3. Apiece; each.
    The score was 30 all when the rain delay started.
  4. (degree) So much.
    Don't want to go? All the better since I lost the tickets.
  5. (dialect, Pennsylvania) All gone; dead.
    The butter is all.
  6. (obsolete, poetic) even; just
    • Spenser
      All as his straying flock he fed.
    • Gay
      A damsel lay deploring / All on a rock reclined.

Synonyms

Translations

Determiner

In this picture, all of the red shapes are inside the yellow boundary.

all

  1. Every individual or anything of the given class, with no exceptions (the noun or noun phrase denoting the class must be plural or uncountable).
    All contestants must register at the scorer’s table. All flesh is originally grass. All my friends like classical music.
    • 1893, Walter Besant, The Ivory Gate, chapter III:
      In former days every tavern of repute kept such a room for its own select circle, a club, or society, of habitués, who met every evening, for a pipe and a cheerful glass. In this way all respectable burgesses, down to fifty years ago, spent their evenings.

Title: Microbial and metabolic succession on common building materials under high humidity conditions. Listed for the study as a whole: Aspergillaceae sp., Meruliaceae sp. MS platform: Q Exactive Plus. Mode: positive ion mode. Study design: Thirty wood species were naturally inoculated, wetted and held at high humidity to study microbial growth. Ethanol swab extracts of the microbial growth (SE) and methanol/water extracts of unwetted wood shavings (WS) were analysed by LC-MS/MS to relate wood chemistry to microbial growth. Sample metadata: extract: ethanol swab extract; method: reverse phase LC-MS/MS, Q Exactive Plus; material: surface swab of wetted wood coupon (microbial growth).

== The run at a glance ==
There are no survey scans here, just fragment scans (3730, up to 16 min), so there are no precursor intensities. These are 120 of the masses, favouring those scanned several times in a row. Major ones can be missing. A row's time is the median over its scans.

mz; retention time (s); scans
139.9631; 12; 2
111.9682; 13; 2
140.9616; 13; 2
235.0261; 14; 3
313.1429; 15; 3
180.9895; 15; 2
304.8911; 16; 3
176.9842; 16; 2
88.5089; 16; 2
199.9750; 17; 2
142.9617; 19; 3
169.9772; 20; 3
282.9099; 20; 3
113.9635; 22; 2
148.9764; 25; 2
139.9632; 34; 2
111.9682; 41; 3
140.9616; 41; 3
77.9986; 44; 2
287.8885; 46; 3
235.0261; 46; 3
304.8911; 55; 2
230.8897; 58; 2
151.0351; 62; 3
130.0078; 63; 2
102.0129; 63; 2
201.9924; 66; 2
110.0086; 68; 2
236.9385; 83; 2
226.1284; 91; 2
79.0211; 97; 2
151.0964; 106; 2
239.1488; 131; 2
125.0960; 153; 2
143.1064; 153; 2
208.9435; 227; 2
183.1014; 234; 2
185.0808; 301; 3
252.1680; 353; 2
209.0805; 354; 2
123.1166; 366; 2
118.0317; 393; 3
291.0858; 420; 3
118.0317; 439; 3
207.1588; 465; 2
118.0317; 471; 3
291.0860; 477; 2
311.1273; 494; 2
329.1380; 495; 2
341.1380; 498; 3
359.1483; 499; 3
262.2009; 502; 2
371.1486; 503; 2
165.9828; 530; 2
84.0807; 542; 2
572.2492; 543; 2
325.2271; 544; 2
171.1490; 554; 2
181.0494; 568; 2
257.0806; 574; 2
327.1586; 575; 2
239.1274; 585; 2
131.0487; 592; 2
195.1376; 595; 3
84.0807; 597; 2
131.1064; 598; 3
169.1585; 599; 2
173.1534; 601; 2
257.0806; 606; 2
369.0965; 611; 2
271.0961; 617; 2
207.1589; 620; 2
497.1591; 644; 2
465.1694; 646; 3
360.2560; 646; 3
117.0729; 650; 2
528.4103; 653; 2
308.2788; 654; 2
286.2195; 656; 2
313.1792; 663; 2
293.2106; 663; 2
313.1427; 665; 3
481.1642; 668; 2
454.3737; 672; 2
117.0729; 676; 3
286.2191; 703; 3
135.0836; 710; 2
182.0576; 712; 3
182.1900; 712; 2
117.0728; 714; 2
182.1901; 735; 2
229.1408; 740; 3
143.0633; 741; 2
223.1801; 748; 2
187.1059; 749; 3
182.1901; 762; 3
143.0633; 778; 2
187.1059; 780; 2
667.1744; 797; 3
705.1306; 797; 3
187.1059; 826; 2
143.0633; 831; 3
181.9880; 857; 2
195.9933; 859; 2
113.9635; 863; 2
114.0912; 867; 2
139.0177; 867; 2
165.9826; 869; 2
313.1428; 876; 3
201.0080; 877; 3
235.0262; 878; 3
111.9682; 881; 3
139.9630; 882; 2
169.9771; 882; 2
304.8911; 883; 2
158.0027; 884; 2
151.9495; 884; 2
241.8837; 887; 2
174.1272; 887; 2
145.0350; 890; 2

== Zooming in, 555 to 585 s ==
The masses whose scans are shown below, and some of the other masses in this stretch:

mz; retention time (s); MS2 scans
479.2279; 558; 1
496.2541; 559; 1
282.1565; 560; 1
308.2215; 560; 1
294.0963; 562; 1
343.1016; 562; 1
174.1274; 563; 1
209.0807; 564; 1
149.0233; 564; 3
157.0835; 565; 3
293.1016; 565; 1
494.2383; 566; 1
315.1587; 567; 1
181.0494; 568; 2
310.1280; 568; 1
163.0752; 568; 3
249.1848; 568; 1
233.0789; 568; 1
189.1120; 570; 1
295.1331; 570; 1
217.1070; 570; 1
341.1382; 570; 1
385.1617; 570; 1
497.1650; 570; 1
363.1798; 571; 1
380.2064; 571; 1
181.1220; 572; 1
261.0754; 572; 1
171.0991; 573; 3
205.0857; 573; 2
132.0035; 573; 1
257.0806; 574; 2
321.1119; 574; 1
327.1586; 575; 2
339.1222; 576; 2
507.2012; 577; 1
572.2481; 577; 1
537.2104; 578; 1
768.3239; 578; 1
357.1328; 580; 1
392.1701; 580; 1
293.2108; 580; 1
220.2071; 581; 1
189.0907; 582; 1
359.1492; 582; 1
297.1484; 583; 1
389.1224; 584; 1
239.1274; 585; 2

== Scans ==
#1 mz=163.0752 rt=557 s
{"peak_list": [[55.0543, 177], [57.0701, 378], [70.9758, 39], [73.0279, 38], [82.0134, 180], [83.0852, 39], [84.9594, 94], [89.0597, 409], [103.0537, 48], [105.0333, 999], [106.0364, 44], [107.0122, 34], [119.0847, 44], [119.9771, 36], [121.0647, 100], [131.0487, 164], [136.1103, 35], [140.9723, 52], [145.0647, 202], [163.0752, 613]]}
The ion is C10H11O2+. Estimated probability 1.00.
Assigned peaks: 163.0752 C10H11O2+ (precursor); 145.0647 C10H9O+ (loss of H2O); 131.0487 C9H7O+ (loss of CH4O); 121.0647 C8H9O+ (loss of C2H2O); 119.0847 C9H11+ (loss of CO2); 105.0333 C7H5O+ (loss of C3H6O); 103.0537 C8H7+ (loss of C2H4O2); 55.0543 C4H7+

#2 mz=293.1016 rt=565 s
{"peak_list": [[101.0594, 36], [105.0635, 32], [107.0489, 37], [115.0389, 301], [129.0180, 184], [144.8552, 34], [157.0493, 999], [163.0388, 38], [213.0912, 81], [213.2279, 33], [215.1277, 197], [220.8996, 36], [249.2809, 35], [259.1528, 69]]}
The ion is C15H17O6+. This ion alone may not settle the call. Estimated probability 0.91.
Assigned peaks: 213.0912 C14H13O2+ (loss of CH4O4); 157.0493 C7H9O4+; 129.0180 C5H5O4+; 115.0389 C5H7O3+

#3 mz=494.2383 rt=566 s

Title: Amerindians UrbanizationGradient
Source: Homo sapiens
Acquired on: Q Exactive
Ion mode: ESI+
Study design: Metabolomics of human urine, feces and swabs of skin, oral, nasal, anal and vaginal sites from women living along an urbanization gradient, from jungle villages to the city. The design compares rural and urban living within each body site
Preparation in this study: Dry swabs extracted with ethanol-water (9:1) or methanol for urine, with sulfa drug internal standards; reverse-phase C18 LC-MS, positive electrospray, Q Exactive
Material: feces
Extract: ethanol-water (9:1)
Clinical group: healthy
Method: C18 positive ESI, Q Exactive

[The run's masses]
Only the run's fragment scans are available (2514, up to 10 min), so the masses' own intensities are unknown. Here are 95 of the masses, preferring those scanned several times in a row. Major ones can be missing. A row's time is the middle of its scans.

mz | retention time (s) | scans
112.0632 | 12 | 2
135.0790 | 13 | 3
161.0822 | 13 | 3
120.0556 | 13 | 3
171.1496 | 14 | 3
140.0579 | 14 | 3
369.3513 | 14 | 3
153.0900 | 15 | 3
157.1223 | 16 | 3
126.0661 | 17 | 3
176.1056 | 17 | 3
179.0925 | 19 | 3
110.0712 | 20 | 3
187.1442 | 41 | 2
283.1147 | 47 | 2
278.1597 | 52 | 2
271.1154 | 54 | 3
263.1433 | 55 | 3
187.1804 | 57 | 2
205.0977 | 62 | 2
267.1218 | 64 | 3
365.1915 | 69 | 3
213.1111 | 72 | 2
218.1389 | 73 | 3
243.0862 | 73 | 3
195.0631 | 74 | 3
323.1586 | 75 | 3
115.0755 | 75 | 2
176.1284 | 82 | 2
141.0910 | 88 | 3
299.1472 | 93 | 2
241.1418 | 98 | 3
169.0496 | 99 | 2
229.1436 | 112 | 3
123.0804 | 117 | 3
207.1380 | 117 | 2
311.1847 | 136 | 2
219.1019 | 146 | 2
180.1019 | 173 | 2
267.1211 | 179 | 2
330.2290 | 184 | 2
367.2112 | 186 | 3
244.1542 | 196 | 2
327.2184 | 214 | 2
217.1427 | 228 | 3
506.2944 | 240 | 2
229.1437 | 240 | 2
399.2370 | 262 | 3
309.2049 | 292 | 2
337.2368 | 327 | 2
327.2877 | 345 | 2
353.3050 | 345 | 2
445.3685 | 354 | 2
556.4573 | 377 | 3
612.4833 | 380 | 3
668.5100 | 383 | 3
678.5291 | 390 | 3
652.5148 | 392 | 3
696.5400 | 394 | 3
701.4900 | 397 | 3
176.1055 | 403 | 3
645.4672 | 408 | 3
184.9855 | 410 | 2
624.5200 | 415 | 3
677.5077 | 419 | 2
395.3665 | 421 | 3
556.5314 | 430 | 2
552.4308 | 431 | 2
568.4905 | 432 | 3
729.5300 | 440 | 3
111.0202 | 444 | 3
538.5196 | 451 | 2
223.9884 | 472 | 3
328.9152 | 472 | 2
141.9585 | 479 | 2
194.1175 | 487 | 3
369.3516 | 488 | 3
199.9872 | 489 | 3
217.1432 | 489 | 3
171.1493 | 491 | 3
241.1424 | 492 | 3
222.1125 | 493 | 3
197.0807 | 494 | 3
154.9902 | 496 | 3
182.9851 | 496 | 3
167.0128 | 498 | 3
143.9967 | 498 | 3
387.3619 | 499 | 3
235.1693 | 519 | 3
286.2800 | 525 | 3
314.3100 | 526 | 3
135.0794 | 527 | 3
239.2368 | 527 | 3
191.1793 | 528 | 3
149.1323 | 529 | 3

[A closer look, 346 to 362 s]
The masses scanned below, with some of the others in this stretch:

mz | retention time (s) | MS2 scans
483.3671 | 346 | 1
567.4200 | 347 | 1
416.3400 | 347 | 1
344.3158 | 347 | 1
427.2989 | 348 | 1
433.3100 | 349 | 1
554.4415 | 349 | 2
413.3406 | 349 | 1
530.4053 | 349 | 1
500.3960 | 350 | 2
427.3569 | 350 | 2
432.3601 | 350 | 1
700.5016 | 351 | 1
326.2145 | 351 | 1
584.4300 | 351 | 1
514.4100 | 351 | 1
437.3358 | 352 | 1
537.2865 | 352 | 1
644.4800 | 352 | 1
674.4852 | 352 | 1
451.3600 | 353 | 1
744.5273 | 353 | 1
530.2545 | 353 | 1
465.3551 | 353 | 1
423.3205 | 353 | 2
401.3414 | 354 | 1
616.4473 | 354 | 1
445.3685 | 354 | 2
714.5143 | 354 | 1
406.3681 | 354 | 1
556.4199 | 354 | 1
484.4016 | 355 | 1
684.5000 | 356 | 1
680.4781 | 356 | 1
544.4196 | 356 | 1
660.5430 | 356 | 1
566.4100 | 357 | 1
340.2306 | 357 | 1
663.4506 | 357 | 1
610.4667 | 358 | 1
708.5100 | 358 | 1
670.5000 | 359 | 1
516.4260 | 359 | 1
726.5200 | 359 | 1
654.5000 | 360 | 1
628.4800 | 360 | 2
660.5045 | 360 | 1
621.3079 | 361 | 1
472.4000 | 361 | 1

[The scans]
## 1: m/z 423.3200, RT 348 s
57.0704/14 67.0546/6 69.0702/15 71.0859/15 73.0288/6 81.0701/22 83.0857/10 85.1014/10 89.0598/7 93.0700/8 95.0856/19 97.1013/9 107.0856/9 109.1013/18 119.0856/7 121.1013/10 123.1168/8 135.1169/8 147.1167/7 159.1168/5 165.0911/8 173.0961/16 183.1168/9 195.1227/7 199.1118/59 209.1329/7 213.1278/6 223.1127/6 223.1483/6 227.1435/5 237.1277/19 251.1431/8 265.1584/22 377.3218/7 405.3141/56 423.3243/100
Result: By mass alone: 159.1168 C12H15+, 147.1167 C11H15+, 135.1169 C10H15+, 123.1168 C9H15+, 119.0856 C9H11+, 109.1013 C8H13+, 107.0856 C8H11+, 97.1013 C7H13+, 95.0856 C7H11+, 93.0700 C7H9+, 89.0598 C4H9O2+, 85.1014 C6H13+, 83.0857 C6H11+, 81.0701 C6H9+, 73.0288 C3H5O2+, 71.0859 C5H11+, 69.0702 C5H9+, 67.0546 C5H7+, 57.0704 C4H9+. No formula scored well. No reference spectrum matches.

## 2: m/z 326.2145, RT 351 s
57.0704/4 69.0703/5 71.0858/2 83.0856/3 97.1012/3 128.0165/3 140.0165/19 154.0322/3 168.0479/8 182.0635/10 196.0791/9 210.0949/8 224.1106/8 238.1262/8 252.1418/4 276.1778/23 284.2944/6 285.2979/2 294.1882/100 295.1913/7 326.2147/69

• 1913, Joseph C. Lincoln, chapter 1, in Mr. Pratt's Patients:
      Pretty soon I struck into a sort of path []. It twisted and turned, [] and opened out into a big clear space like a lawn. And, back of the lawn, was a big, old-fashioned house, with piazzas stretching in front of it, and all blazing with lights.
  2. Throughout the whole of (a stated period of time; generally used with units of a day or longer).
    The store is open all day and all night. (= through the whole of the day and the whole of the night.)